Obama’s ex­ten­sion of non-ACA health plans riles in­sur­ers

Modern Healthcare - - NEWS - By Paul Demko

The Obama ad­min­is­tra­tion’s po­lit­i­cally minded de­ci­sion to al­low con­sumers to stay in health plans that are not com­pli­ant with Oba­macare stan­dards through 2016 re­ceived a cool re­sponse from state reg­u­la­tors and in­sur­ers. They ex­pressed con­cern that this lat­est change could desta­bi­lize the fledg­ling state and federal ex­change mar­ket­places by rob­bing ex­change plans of health­ier en­rollees.

The change, an­nounced last week, is just the lat­est in­tended to make im­ple­men­ta­tion of the federal health­care over­haul less oner­ous for con­sumers and more po­lit­i­cally palat­able go­ing into the 2014 elec­tions. But it’s un­clear how many in­sur­ers and state reg­u­la­tors will go along. In ad­di­tion, the ad­min­is­tra­tion ar­gues that the num­ber of people who choose to con­tinue in non­com­pli­ant plans will dwin­dle be­cause they can’t re­ceive federal pre­mium sub­si­dies and many will find that Oba­macare-com­pli­ant plans are a bet­ter deal.

“There is broad agree­ment that if more young and healthy in­di­vid­u­als choose not to par­tic­i­pate in the new mar­ket­places, it could lead to higher pre­mi­ums for those con­sumers that re­main in the ex­changes,” Karen Ig­nagni, pres­i­dent and CEO of Amer­ica’s Health In­sur­ance Plans, said in a writ­ten state­ment. “That is why it is cru­cial that suf­fi­cient steps be taken to sta­bi­lize the mar­ket, and we are cur­rently re­view­ing the new changes to the pre­mium sta­bi­liza­tion pro­grams to as­sess their im­pact on af­ford­abil­ity for con­sumers.”

Brian Hamm, pres­i­dent of the

“It is cru­cial that suf­fi­cient steps be taken to sta­bi­lize the mar­ket, and we are cur­rently re­view­ing the new changes to the pre­mium sta­bi­liza­tion pro­grams to as­sess their im­pact on af­ford­abil­ity for con­sumers.”

—Karen Ig­nagni, pres­i­dent and CEO of Amer­ica’s Health In­sur­ance Plans

Na­tional As­so­ci­a­tion of In­sur­ance Com­mis­sion­ers, ex­pressed sim­i­lar skep­ti­cism. “This de­ci­sion al­lows dif­fer­ent rules for dif­fer­ent poli­cies, which threaten to un­der­mine the new mar­ket­place,” said Hamm, North Dakota’s in­sur­ance com­mis­sioner. “Cre­at­ing two tiers of plans—the com­pli­ant and non­com­pli­ant—could re­sult in higher pre­mi­ums over­all and mar­ket dis­rup­tions in 2015 and be­yond.”

Un­der the ex­ten­sion, in­sur­ers can con­tinue of­fer­ing plans that do not meet the health­care re­form law’s es­sen­tial ben­e­fits pack­age. They can keep an­nual and life­time ben­e­fit caps, they can charge women higher rates than men, and they can charge people with pre-ex­ist­ing con­di­tions higher pre­mi­ums than healthy

people. It’s not pos­si­ble to know at this point how many people or plans will be af­fected by the change. But it seems likely that it will be a rel­a­tively small seg­ment of the in­di­vid­ual in­sur­ance mar­ket. That’s in part be­cause only 26 states re­sponded to the ad­min­is­tra­tion’s pre­vi­ous ex­ten­sion by al­low­ing re­newals of non­com­pli­ant plans in 2014, ac­cord­ing to a sur­vey by the Na­tional As­so­ci­a­tion of In­sur­ance Com­mis­sion­ers. Fewer states are ex­pected to ap­prove the new Obama re­newal.

In ad­di­tion, some in­sur­ers opted not to ex­tend non­com­pli­ant plans. In Ore­gon, Moda Health Plans and Pa­cific-Source Health Plans—which rep­re­sent about 40% of the in­di­vid­ual mar­ket in that state—chose to al­low re­newals only through March 2014.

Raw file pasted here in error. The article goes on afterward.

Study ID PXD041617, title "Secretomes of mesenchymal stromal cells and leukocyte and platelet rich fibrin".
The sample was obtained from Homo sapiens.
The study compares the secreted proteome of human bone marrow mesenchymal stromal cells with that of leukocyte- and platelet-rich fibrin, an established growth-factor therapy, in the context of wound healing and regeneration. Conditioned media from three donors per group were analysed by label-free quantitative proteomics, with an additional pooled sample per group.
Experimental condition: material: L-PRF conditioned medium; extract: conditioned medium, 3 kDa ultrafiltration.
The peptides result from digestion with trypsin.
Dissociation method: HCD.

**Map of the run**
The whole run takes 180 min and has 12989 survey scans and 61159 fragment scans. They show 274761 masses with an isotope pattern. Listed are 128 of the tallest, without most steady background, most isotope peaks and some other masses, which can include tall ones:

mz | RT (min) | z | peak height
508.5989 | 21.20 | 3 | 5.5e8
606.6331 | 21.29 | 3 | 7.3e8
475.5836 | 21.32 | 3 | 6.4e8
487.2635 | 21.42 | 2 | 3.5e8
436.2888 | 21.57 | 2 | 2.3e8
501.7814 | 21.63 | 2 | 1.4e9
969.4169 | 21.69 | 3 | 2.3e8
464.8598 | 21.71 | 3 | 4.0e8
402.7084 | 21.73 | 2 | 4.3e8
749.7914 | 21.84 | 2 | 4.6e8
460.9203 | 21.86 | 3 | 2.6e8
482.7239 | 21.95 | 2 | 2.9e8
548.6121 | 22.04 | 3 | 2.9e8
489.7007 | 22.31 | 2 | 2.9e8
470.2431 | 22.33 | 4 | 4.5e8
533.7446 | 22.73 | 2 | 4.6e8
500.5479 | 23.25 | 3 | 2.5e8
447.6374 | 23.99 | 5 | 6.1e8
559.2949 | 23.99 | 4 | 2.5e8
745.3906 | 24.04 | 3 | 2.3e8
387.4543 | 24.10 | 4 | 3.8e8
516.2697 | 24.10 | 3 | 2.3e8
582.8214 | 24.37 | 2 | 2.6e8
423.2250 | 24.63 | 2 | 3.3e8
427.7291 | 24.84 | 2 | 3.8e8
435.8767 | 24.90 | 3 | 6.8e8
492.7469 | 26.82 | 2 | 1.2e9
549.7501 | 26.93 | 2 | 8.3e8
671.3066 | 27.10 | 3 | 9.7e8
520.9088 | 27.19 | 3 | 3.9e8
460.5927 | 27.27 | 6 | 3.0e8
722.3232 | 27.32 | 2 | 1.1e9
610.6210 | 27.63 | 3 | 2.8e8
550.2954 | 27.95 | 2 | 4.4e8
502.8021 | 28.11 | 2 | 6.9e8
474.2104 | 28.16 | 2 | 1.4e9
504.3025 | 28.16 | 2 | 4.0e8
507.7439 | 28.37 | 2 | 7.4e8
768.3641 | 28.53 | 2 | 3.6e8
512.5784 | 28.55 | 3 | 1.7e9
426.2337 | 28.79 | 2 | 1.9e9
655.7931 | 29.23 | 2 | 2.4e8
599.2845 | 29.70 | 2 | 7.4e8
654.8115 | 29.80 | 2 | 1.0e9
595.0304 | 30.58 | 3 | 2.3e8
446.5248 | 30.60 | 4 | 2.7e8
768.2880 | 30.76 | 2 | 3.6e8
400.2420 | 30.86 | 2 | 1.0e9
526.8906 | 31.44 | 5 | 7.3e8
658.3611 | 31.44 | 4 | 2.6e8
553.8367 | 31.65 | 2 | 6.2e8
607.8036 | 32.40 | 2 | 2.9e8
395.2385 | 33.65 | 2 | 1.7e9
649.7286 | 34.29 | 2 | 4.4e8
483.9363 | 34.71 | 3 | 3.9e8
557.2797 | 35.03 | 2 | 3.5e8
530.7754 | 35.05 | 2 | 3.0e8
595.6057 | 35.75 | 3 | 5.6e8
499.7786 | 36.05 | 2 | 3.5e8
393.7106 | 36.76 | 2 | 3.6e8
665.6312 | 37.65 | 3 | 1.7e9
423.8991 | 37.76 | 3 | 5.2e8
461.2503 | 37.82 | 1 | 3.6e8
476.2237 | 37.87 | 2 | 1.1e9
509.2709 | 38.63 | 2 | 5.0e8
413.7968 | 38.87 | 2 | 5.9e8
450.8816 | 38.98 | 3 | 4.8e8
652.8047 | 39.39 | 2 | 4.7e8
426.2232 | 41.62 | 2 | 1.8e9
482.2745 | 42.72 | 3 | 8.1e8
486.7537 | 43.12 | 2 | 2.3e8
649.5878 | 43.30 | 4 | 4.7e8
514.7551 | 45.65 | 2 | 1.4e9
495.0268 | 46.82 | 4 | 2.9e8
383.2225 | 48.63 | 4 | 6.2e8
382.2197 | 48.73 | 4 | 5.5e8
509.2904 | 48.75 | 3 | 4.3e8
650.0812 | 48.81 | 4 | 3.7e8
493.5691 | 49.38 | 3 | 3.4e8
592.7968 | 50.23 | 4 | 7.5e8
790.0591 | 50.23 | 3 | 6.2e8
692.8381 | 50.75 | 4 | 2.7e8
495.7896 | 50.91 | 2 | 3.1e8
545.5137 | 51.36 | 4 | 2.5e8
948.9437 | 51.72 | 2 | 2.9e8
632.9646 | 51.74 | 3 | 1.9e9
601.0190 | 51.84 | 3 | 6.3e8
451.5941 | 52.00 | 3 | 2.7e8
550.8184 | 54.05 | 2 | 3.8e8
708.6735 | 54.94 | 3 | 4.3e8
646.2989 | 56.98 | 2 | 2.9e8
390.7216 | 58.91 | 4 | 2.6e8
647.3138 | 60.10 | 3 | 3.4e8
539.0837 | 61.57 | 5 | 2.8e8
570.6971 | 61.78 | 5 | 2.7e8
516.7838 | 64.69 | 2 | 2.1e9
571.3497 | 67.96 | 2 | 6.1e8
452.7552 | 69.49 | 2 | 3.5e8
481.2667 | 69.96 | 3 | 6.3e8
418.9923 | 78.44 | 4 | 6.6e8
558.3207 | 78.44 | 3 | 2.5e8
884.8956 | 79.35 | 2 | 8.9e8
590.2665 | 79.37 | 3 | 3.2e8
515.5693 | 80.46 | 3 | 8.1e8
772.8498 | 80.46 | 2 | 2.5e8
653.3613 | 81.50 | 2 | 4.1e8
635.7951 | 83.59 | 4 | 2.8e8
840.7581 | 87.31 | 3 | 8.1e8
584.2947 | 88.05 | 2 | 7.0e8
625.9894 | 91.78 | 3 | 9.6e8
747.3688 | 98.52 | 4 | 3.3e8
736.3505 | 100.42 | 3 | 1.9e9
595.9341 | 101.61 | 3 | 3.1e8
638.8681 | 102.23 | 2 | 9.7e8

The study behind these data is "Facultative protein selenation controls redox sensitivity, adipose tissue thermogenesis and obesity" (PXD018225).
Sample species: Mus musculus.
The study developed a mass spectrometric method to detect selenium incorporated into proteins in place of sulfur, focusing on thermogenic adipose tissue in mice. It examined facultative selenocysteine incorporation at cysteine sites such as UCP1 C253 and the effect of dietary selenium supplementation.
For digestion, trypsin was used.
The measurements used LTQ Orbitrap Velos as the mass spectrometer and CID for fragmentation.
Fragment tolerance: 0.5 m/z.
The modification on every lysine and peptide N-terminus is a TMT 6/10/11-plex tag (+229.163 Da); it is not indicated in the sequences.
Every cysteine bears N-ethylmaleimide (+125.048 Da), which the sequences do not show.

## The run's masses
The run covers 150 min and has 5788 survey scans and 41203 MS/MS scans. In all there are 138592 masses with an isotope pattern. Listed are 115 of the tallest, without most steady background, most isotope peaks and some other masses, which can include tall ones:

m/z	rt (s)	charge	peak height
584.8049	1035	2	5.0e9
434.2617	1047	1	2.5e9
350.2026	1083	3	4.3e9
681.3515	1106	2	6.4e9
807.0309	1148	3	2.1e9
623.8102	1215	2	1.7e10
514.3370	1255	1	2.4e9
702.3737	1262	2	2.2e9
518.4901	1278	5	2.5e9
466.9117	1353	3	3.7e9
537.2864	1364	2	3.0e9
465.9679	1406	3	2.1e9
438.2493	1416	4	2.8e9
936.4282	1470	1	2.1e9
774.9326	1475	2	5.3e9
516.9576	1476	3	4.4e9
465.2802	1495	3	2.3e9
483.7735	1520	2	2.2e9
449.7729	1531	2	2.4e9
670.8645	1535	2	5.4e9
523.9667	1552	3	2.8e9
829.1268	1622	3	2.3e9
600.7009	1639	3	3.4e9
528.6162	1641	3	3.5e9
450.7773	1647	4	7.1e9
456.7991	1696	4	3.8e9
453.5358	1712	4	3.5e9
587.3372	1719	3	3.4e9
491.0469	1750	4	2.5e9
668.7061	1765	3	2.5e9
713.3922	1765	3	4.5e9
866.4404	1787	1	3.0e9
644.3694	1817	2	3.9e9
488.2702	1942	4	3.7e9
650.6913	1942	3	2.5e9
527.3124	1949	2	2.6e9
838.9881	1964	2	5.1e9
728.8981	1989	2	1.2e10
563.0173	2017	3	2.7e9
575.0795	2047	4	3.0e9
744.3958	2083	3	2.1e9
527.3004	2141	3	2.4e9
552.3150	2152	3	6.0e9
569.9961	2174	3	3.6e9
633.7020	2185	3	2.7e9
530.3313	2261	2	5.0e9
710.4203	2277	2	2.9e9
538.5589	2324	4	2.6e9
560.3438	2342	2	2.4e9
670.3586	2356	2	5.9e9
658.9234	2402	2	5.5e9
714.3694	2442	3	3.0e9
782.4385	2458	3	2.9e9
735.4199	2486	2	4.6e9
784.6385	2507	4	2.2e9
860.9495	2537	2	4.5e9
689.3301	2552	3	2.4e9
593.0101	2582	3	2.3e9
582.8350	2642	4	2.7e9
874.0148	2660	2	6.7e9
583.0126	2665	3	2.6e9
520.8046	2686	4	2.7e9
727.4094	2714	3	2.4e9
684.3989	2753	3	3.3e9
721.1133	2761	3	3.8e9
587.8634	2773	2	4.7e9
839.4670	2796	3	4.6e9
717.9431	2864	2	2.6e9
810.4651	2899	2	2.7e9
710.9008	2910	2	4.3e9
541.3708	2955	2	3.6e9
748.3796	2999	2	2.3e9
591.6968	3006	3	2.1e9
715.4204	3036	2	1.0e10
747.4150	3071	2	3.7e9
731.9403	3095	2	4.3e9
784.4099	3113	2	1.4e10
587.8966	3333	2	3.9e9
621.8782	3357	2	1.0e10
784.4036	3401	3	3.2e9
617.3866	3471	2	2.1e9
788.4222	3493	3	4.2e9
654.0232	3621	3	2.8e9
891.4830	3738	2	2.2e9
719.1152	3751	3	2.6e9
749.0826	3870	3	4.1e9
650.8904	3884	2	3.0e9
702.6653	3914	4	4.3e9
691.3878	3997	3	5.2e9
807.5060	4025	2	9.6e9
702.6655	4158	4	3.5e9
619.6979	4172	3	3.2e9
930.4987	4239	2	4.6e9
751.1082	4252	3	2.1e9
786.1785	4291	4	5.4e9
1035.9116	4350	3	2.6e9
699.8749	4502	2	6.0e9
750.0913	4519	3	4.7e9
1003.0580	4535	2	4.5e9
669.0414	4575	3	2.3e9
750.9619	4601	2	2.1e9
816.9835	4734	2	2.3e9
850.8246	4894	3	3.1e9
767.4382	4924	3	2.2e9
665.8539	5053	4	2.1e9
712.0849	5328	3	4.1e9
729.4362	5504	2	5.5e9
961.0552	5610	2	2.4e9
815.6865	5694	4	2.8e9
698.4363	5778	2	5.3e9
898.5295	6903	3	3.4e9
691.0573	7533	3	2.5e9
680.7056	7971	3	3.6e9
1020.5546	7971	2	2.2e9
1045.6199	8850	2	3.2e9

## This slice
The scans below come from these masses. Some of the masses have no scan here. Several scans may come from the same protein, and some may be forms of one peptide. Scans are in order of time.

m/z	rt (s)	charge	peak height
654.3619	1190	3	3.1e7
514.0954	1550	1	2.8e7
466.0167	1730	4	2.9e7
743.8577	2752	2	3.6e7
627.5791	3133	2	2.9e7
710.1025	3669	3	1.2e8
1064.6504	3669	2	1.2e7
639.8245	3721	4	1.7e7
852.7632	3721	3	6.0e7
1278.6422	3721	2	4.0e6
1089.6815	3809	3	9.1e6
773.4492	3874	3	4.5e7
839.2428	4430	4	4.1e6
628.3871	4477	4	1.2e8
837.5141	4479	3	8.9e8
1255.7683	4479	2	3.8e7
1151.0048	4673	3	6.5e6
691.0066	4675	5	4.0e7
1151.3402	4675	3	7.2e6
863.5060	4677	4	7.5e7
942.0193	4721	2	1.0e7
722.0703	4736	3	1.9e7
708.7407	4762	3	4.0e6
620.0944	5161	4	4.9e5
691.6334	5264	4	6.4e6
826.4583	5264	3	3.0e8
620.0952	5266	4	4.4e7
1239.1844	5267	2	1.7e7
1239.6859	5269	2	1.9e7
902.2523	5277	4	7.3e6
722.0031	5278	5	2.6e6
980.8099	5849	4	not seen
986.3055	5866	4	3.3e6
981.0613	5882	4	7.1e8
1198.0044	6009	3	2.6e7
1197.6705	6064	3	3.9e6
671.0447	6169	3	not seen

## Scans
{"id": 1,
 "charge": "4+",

The new two-year ex­ten­sion won’t cause any im­me­di­ate con­ster­na­tion for in­sur­ers, be­cause they will have time to in­cor­po­rate the change into their pre­mium prices for 2015 ex­change plans. In­sur­ers don’t need to sub­mit those plans to the federal govern­ment un­til June. “At least you can then build that into your pric­ing for the next cou­ple of years,” said Hans Leida, a prin­ci­pal and con­sult­ing ac­tu­ary with Mil­li­man. “It’s a big­ger deal for 2014 be­cause the in­sur­ers did not know that was a pos­si­bil­ity when they set the rates.”

The two-year ex­ten­sion for non­com­pli­ant plans wasn’t the only change the ad­min­is­tra­tion an­nounced last week. Among oth­ers:

■ The open en­roll­ment pe­riod for 2015 will run from Nov. 15 to Feb. 15, one month longer than pre­vi­ously an­tic­i­pated.

■ The thresh­old for the federal govern­ment’s rein­sur­ance pro­gram will be re­duced from $60,000 to $45,000 per ben­e­fi­ciary. That pro­gram is de­signed to pro­tect in­sur­ers sell­ing prod­ucts through the ex­changes from ex­tremely sick, ex­pen­sive cus­tomers. For 2015, that level will rise to $70,000.

■ The risk cor­ri­dor pro­gram will be ad­justed on a state-by-state ba­sis. That’s de­signed in part to mit­i­gate losses in states that al­low re­newals of non­com­pli­ant plans. The risk cor­ri­dor pro­gram pro­vides sub­si­dies to in­sur­ers that lose sig­nif­i­cant money on ex­change cus­tomers and col­lects pre­mi­ums from com­pa­nies that make sub­stan­tial prof­its. The pro­gram is ex­pected to be budget neu­tral.

■ States that want to run their own ex­changes for 2015 will have un­til June 15 to get their plans ap­proved by the CMS. Pre­vi­ously, the dead­line was Jan. 1. Cur­rently, 14 states and the District of Columbia are run­ning their own on­line mar­ket­places.

■ Some unions, uni­ver­si­ties and other groups that self-in­sure will be ex­empt from pay­ing the so-called belly­but­ton tax—$63 a per­son this year—to bankroll the rein­sur­ance fund.

■ An­nual cost-shar­ing lim­its— de­ductibles, co­pays and coin­sur­ance—will be in­creased for ex­change plans in 2015. For in­di­vid­u­als, those lim­its will rise to $6,600 from the cur­rent $6,400 and for fam­i­lies to $13,200 from the cur­rent $12,700.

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